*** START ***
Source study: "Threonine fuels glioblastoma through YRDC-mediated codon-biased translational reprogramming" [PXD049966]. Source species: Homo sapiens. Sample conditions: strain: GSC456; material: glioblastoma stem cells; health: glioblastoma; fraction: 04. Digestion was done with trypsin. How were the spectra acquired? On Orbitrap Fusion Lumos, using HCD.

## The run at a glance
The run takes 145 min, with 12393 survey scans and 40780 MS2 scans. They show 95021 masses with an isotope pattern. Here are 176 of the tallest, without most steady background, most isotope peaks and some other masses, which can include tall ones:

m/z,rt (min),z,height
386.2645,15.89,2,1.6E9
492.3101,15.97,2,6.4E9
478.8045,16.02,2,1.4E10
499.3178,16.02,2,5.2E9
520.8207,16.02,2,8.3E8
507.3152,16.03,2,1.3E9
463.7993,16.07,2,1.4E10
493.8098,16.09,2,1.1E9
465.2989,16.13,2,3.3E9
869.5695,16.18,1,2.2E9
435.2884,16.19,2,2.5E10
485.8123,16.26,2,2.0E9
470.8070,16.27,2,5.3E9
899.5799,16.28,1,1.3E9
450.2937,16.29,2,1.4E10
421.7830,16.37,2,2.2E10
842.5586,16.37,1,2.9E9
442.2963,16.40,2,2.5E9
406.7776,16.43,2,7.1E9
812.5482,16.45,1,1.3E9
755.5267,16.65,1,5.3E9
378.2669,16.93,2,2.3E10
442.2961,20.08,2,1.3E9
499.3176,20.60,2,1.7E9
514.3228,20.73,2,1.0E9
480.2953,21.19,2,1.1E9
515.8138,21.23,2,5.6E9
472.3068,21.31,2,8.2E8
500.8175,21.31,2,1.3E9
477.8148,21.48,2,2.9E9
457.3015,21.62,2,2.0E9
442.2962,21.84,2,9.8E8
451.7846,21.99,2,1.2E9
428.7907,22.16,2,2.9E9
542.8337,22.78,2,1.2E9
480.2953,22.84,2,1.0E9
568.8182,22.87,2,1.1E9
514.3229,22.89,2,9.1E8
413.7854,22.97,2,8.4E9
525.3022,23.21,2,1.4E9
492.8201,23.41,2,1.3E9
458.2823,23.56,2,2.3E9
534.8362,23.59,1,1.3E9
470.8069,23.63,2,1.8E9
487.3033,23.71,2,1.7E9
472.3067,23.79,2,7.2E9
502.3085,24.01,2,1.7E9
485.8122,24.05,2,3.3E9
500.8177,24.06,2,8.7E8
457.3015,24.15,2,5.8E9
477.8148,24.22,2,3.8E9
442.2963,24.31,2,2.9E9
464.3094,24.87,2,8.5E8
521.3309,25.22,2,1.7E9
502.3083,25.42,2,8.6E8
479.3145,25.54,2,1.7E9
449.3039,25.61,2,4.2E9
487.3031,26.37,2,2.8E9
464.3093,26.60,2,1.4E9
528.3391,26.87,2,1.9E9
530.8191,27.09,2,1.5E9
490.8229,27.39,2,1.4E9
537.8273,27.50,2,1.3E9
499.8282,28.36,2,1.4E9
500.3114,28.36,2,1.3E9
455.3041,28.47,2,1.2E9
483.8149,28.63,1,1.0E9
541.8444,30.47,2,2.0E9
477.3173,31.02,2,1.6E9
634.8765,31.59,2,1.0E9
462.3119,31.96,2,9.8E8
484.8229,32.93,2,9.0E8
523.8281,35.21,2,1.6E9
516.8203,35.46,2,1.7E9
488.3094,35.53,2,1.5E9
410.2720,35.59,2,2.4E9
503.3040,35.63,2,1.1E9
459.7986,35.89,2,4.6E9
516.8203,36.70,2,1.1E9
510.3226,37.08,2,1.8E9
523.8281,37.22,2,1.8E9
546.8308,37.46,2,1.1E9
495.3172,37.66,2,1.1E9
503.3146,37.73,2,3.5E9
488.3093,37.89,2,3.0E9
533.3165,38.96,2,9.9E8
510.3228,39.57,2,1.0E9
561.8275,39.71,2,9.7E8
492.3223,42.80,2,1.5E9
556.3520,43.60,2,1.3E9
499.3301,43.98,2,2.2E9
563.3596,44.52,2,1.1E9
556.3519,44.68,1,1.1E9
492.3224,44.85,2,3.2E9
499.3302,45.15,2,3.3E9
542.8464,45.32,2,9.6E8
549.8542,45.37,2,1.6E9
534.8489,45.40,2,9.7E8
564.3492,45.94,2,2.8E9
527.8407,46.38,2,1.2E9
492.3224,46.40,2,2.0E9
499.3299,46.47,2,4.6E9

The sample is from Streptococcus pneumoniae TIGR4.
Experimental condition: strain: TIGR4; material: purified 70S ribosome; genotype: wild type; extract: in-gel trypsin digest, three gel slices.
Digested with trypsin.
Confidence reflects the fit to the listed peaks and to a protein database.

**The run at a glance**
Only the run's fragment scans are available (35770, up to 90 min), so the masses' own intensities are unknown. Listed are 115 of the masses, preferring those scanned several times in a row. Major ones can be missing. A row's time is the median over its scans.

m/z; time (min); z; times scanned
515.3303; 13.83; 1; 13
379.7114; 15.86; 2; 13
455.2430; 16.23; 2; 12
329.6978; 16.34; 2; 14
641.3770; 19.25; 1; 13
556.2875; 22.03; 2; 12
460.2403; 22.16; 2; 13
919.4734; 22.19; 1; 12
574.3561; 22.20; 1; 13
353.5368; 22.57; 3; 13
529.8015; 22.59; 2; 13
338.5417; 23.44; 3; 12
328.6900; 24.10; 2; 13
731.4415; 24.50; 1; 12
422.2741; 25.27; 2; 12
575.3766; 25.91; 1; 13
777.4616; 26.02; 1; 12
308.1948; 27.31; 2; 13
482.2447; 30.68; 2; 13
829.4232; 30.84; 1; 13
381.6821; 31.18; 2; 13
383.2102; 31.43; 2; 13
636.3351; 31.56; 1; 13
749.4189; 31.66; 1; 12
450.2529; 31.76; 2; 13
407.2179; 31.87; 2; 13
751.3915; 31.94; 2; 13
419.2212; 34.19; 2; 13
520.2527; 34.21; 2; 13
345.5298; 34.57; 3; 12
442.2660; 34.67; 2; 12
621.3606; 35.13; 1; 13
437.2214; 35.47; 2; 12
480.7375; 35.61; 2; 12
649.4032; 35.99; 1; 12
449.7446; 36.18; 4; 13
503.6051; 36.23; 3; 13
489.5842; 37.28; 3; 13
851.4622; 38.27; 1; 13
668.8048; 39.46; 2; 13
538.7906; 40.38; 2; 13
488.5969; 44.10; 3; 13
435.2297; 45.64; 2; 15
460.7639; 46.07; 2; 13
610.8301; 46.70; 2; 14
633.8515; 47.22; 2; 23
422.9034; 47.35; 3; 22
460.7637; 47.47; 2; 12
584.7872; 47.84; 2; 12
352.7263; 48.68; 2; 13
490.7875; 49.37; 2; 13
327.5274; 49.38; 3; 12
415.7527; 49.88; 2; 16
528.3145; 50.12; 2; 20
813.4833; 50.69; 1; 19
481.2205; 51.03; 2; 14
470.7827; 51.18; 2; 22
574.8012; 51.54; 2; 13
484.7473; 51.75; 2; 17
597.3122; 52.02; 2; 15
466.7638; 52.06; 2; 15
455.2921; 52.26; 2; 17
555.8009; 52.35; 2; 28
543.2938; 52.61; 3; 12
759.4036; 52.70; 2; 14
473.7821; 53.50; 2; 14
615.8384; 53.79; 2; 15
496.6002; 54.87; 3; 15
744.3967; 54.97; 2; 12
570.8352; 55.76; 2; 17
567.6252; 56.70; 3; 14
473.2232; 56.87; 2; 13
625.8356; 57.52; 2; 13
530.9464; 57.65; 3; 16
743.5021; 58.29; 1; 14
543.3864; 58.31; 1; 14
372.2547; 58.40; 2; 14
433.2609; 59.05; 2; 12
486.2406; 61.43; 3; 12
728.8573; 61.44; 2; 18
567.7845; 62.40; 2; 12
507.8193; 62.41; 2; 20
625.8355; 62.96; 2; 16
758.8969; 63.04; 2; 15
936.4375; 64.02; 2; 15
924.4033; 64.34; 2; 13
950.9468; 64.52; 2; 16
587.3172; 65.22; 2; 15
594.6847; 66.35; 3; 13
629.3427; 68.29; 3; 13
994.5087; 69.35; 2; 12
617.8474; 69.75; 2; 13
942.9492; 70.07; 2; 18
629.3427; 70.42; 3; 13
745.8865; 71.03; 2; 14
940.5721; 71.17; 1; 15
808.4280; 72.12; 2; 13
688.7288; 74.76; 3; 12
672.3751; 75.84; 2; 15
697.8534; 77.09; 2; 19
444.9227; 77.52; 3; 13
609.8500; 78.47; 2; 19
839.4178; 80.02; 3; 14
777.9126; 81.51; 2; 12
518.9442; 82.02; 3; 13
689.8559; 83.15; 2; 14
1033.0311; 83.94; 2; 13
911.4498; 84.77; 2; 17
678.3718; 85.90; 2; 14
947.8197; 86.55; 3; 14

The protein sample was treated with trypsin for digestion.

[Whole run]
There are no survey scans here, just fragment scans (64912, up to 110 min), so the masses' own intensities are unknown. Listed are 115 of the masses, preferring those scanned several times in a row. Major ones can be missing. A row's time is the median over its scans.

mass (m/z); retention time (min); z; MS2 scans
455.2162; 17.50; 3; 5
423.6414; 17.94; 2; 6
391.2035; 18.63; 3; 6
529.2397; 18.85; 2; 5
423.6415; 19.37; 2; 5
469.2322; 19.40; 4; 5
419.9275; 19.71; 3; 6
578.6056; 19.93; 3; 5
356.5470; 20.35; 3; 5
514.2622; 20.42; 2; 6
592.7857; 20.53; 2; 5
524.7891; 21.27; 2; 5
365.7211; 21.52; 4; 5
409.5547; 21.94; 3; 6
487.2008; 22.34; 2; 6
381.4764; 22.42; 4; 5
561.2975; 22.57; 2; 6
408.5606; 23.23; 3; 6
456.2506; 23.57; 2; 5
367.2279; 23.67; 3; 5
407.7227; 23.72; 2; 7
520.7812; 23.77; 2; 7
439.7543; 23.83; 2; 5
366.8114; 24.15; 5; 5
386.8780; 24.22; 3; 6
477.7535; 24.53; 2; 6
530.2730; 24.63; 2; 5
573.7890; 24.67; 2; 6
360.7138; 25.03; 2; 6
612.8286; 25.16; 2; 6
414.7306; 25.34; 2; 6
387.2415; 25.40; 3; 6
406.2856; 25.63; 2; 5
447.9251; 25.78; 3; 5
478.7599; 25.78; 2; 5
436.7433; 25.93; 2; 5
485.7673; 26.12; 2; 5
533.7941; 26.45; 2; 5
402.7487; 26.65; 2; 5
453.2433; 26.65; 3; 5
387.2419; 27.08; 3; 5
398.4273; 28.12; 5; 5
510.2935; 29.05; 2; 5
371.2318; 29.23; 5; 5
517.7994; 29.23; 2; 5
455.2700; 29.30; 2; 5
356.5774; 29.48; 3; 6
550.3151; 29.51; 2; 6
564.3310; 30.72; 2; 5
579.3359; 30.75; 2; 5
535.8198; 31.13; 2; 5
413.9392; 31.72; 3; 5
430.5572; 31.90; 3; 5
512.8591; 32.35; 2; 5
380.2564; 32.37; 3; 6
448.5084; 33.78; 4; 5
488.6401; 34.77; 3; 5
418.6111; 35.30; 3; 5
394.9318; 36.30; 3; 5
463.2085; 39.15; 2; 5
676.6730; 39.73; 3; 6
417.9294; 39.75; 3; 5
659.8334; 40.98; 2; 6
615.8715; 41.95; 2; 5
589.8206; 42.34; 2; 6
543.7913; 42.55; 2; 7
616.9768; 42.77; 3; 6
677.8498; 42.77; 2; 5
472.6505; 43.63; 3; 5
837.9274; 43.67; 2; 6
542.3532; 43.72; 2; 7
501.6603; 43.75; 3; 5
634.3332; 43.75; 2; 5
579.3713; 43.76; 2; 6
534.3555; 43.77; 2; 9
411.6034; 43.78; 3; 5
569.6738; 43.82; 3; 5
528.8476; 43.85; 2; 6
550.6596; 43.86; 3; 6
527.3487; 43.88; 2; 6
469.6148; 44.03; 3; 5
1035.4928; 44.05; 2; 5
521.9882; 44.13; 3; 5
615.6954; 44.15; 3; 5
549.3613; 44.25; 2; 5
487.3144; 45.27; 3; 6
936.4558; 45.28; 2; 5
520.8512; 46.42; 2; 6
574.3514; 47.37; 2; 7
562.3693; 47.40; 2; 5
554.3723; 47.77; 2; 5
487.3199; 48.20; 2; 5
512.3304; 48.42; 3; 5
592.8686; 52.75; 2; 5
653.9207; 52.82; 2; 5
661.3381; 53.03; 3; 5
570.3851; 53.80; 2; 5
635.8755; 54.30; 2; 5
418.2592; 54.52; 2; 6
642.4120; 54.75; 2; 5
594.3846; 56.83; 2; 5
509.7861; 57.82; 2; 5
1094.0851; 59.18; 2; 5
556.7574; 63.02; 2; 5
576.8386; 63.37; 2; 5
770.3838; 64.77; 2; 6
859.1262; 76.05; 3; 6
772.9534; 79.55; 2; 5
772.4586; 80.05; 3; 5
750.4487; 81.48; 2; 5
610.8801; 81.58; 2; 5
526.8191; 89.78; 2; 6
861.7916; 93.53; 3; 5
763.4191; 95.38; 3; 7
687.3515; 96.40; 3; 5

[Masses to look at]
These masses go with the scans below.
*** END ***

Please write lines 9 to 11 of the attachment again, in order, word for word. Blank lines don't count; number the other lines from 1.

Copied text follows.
520.8207,16.02,2,8.3E8
507.3152,16.03,2,1.3E9
463.7993,16.07,2,1.4E10